How to tell if your favorite french textile manufacturer is a cotton mill, textiles maker says
A century-old cotton factory in French town of Kendor is one of the oldest in France and one of only a handful of such mills in the country.
It is one reason why many textile workers who are in the textile industry say they feel they have no choice but to work there.
But workers say the factories are rife with health problems, including high levels of lead and other toxins that the French government is trying to ban in the industry.
The government has banned the use of lead in industrial fibers and banned the manufacture of lead-based paint and paints for industrial use.
The textile industry, one of France’s largest, employs 1.5 million people.
It produces clothing, footwear, jewelry and accessories.
The workers have to be screened annually for lead poisoning, which causes lead poisoning and can cause kidney and liver damage.
In a survey of textile workers in France, Kendor textile worker Maris Mertens said she had been sick with the disease for nearly two years and was taking three medicines daily.
She said her children have had lead poisoning.
Mertins, who said she has worked in the plant for more than 70 years, said that the workers have been poisoned at least five times and that some workers died because they had too much blood in their systems.
She added that she had received threats against her from workers who said they would not have to work if she took her health seriously.
In addition to the plant, the workers also work in factories in other parts of the country and in the capital, Paris, where they are employed as subcontractors.
Mertonens said that her factory has been in the process of being closed down because of the lead problems, and the workers had been waiting to be fired for two years.
She also said that she was forced to take more medication to control her blood pressure.
“I was in pain because I couldn’t do anything, so I needed help,” Mertonins said.
She did not want to be identified by name because she feared retaliation from the plant’s owner.
The company said that in the past year, it had conducted tests on workers and found that the chemicals used in the production process are safe.
“Our responsibility is to ensure the safety of our workers,” said Pierre Cimade, a spokesman for the company, which is based in the western town of Sainte-Geneviève, about 60 miles (100 kilometers) northwest of Paris.
He said that while the company had conducted the tests on its own employees, it would not comment on any other company or its workers.
The worker who is on a waiting list for a job in the company’s plant, Mertonen, said she was given a letter from a health care provider on Sept. 10 saying that she needed to be hospitalized for lead exposure.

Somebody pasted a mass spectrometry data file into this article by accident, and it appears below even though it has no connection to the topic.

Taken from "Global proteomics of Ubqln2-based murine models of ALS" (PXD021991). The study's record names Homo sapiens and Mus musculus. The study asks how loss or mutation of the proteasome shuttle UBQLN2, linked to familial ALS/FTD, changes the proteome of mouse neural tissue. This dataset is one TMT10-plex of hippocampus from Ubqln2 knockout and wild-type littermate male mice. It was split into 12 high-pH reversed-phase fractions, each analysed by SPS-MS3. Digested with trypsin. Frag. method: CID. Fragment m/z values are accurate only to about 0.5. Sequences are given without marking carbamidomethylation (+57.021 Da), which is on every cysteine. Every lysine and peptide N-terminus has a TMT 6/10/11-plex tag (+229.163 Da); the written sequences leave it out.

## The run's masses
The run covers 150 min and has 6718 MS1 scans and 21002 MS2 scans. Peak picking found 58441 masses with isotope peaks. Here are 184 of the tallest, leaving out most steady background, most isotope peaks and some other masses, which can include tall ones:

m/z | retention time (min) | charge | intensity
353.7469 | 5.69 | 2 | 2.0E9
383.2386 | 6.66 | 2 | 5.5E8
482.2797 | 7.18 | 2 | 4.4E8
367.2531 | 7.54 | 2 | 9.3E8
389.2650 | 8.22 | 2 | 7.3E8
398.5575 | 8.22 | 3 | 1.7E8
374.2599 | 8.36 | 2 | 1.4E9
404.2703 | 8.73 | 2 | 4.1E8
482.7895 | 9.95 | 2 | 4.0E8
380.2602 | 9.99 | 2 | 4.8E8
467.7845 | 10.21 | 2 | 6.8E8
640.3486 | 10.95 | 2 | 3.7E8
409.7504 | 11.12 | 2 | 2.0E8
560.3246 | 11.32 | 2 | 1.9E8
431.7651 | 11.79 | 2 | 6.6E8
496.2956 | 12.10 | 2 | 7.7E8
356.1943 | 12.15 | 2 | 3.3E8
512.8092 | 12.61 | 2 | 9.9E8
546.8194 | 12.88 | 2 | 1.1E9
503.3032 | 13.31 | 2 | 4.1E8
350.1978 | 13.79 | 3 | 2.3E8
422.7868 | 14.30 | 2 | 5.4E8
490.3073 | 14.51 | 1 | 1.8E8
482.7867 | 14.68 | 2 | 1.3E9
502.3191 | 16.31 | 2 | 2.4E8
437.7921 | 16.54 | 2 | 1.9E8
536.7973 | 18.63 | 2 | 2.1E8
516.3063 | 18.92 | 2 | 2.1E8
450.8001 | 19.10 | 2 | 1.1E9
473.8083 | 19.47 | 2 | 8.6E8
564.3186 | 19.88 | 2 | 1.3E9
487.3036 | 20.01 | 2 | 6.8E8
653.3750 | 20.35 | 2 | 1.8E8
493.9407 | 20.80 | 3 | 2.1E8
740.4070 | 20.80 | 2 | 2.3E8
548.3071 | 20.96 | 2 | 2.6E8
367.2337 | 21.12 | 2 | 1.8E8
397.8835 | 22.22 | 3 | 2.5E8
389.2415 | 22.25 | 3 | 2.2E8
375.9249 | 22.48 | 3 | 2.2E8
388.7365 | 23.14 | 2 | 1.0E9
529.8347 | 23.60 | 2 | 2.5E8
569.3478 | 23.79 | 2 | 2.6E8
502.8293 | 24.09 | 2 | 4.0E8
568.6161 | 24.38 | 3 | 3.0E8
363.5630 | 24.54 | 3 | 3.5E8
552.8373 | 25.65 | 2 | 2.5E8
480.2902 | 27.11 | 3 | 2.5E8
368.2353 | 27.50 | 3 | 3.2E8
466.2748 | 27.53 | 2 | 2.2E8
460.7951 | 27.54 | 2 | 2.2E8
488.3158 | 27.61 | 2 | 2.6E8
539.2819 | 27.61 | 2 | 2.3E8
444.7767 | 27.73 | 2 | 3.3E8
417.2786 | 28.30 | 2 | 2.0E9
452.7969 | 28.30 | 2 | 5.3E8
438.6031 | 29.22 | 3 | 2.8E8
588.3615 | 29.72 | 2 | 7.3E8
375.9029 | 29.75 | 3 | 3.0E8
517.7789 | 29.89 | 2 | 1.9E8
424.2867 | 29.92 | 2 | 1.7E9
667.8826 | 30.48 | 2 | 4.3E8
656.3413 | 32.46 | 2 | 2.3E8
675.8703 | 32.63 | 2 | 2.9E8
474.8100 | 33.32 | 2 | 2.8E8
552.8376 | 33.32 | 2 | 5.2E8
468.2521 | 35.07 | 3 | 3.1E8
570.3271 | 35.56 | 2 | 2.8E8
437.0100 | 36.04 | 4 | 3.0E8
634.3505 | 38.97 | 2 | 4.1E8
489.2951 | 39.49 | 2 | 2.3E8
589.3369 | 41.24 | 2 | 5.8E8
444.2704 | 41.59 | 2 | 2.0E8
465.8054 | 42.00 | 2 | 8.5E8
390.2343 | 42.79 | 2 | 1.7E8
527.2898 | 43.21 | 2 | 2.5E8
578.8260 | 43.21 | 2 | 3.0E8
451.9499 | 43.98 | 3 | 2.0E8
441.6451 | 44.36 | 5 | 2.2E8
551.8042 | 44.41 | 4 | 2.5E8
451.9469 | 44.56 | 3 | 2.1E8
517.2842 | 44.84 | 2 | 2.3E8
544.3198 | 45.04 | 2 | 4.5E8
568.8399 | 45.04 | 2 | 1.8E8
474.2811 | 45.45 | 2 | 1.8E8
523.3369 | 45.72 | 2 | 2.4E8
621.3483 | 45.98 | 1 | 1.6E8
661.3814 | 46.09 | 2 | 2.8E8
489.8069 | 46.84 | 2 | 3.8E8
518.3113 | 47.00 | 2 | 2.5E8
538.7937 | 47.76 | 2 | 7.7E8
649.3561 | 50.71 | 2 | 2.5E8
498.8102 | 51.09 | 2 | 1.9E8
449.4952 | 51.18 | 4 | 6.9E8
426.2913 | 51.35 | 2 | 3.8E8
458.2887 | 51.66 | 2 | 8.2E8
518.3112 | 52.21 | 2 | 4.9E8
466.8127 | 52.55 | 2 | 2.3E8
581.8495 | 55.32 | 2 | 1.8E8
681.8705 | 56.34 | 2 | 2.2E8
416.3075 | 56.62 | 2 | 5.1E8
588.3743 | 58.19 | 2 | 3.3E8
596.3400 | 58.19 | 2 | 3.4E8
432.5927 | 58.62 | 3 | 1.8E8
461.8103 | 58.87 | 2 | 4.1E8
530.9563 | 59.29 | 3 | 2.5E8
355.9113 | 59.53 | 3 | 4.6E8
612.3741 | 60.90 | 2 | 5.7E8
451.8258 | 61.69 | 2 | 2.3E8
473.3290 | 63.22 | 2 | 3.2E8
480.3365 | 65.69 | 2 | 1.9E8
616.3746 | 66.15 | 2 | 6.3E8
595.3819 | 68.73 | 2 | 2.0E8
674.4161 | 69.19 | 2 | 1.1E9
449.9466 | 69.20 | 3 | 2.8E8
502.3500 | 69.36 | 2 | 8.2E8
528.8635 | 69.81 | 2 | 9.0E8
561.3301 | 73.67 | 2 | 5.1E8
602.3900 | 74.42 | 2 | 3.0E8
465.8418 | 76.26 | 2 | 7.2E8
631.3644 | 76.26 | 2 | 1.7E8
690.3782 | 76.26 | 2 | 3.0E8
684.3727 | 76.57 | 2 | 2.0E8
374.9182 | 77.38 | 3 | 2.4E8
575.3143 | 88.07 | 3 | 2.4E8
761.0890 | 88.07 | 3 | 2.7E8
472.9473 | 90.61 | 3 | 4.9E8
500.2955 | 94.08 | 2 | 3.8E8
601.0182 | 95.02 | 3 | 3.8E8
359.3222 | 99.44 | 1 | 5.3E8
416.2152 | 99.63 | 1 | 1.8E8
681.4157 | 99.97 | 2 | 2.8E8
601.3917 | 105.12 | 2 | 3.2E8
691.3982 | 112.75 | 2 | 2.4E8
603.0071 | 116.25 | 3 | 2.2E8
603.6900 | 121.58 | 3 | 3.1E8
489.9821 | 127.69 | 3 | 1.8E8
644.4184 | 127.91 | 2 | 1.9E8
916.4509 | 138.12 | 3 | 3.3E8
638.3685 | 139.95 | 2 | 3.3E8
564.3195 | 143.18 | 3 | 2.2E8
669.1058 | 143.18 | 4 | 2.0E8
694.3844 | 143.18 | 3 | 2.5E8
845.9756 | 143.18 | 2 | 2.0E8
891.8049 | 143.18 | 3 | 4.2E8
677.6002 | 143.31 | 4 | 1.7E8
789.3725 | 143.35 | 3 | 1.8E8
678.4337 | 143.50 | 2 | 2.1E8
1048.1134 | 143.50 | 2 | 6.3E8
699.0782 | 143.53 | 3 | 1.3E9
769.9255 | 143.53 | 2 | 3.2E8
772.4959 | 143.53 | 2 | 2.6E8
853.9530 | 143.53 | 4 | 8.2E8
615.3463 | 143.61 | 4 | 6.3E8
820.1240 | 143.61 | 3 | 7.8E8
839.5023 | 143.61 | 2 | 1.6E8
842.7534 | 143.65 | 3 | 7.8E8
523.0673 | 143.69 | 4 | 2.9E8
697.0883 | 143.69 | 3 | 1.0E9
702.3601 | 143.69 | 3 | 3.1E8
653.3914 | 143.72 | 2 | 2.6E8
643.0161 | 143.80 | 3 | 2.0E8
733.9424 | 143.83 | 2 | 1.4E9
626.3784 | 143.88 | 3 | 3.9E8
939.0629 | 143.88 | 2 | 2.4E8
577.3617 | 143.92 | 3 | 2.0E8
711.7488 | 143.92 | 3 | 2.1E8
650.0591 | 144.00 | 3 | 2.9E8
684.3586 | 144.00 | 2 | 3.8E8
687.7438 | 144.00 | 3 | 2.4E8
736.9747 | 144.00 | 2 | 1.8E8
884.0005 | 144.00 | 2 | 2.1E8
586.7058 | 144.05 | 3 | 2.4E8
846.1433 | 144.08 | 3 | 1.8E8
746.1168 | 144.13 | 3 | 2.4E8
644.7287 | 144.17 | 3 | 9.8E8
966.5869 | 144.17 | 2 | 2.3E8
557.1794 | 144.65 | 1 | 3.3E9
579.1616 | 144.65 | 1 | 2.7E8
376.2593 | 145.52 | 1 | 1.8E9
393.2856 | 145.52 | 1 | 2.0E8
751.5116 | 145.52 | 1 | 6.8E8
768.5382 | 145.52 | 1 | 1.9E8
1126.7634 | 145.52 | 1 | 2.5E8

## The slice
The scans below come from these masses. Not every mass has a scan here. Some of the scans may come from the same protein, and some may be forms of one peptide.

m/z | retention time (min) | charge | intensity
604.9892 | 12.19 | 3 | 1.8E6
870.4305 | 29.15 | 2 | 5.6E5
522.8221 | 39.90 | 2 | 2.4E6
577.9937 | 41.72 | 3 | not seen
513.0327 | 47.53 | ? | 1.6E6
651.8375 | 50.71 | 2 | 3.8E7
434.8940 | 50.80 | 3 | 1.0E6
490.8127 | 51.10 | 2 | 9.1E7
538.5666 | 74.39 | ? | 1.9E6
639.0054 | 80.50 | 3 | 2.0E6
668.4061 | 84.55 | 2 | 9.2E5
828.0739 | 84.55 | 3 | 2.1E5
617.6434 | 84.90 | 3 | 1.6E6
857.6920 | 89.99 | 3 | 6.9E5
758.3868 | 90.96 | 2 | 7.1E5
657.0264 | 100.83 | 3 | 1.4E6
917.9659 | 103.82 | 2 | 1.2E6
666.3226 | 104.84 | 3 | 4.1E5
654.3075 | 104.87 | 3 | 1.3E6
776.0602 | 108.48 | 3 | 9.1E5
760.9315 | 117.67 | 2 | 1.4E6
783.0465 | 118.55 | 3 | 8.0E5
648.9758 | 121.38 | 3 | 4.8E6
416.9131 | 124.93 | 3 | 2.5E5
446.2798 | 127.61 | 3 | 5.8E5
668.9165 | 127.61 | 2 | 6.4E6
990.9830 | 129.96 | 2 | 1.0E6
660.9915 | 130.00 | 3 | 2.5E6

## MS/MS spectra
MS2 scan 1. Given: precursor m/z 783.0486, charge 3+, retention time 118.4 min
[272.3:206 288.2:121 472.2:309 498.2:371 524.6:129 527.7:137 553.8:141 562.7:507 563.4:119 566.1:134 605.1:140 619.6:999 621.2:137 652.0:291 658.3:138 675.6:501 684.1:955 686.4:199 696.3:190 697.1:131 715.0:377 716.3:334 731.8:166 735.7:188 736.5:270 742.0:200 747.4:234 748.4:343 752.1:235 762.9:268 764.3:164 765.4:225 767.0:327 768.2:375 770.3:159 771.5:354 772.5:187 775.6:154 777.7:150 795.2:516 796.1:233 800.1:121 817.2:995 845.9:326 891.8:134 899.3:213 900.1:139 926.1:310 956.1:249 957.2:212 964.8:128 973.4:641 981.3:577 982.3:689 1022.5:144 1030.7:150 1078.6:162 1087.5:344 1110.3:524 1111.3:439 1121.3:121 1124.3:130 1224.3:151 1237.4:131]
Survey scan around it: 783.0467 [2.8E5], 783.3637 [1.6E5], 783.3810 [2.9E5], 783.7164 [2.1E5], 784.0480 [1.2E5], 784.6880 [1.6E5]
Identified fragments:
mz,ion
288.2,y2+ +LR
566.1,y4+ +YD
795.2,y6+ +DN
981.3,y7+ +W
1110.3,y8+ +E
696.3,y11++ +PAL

The letter, signed by a doctor at the company hospital, said the worker had tested positive for lead, and that she would have to stay at home for six weeks.
She is being treated in the factory and is expected to be discharged from the hospital on Oct. 2.
“The only way to stop this is to give my workers the help they need,” Mertensen said.
“What they are being told is not true, because I was not poisoned at all.
They are telling me I must go to the hospital.”
She said that after she left the plant last year, she started taking more medication and was also taking two supplements.
The French government’s ban on lead was approved by the French Parliament in June but has not yet been put into effect.
Mere weeks after the health care worker was told she needed help, the plant closed its doors.
The factory is in the outskirts of Paris, about 30 miles (48 kilometers) northeast of the city of Clermont-Ferrand.
In the meantime, the French authorities have been in negotiations with the plant owner to make the plant operational again.
The plant, which has been operating since the 1940s, is not connected to the city’s sewers and relies on water from the city.
It was started by the family of the late Cezanne Dessus, the wife of the local mayor.
The former mayor of Clerc, Jean-Marie Dessuss, died in 1997 and was buried at his estate.
His son, the current mayor, Jean Baudoin, is a member of the government and was a cabinet member in the early years of the French Revolution.
The Dessuses own a building that is in front of the former mayor’s home.
The family said the plant would be restored once the plant was up and running again.
They said they will not accept a closure without a serious investigation.
Mernits parents said they were devastated to learn of the company closing down.
“My mother was a very hard worker.
She worked her whole life.
She didn’t have money, she didn’t work overtime.
She was very proud of her children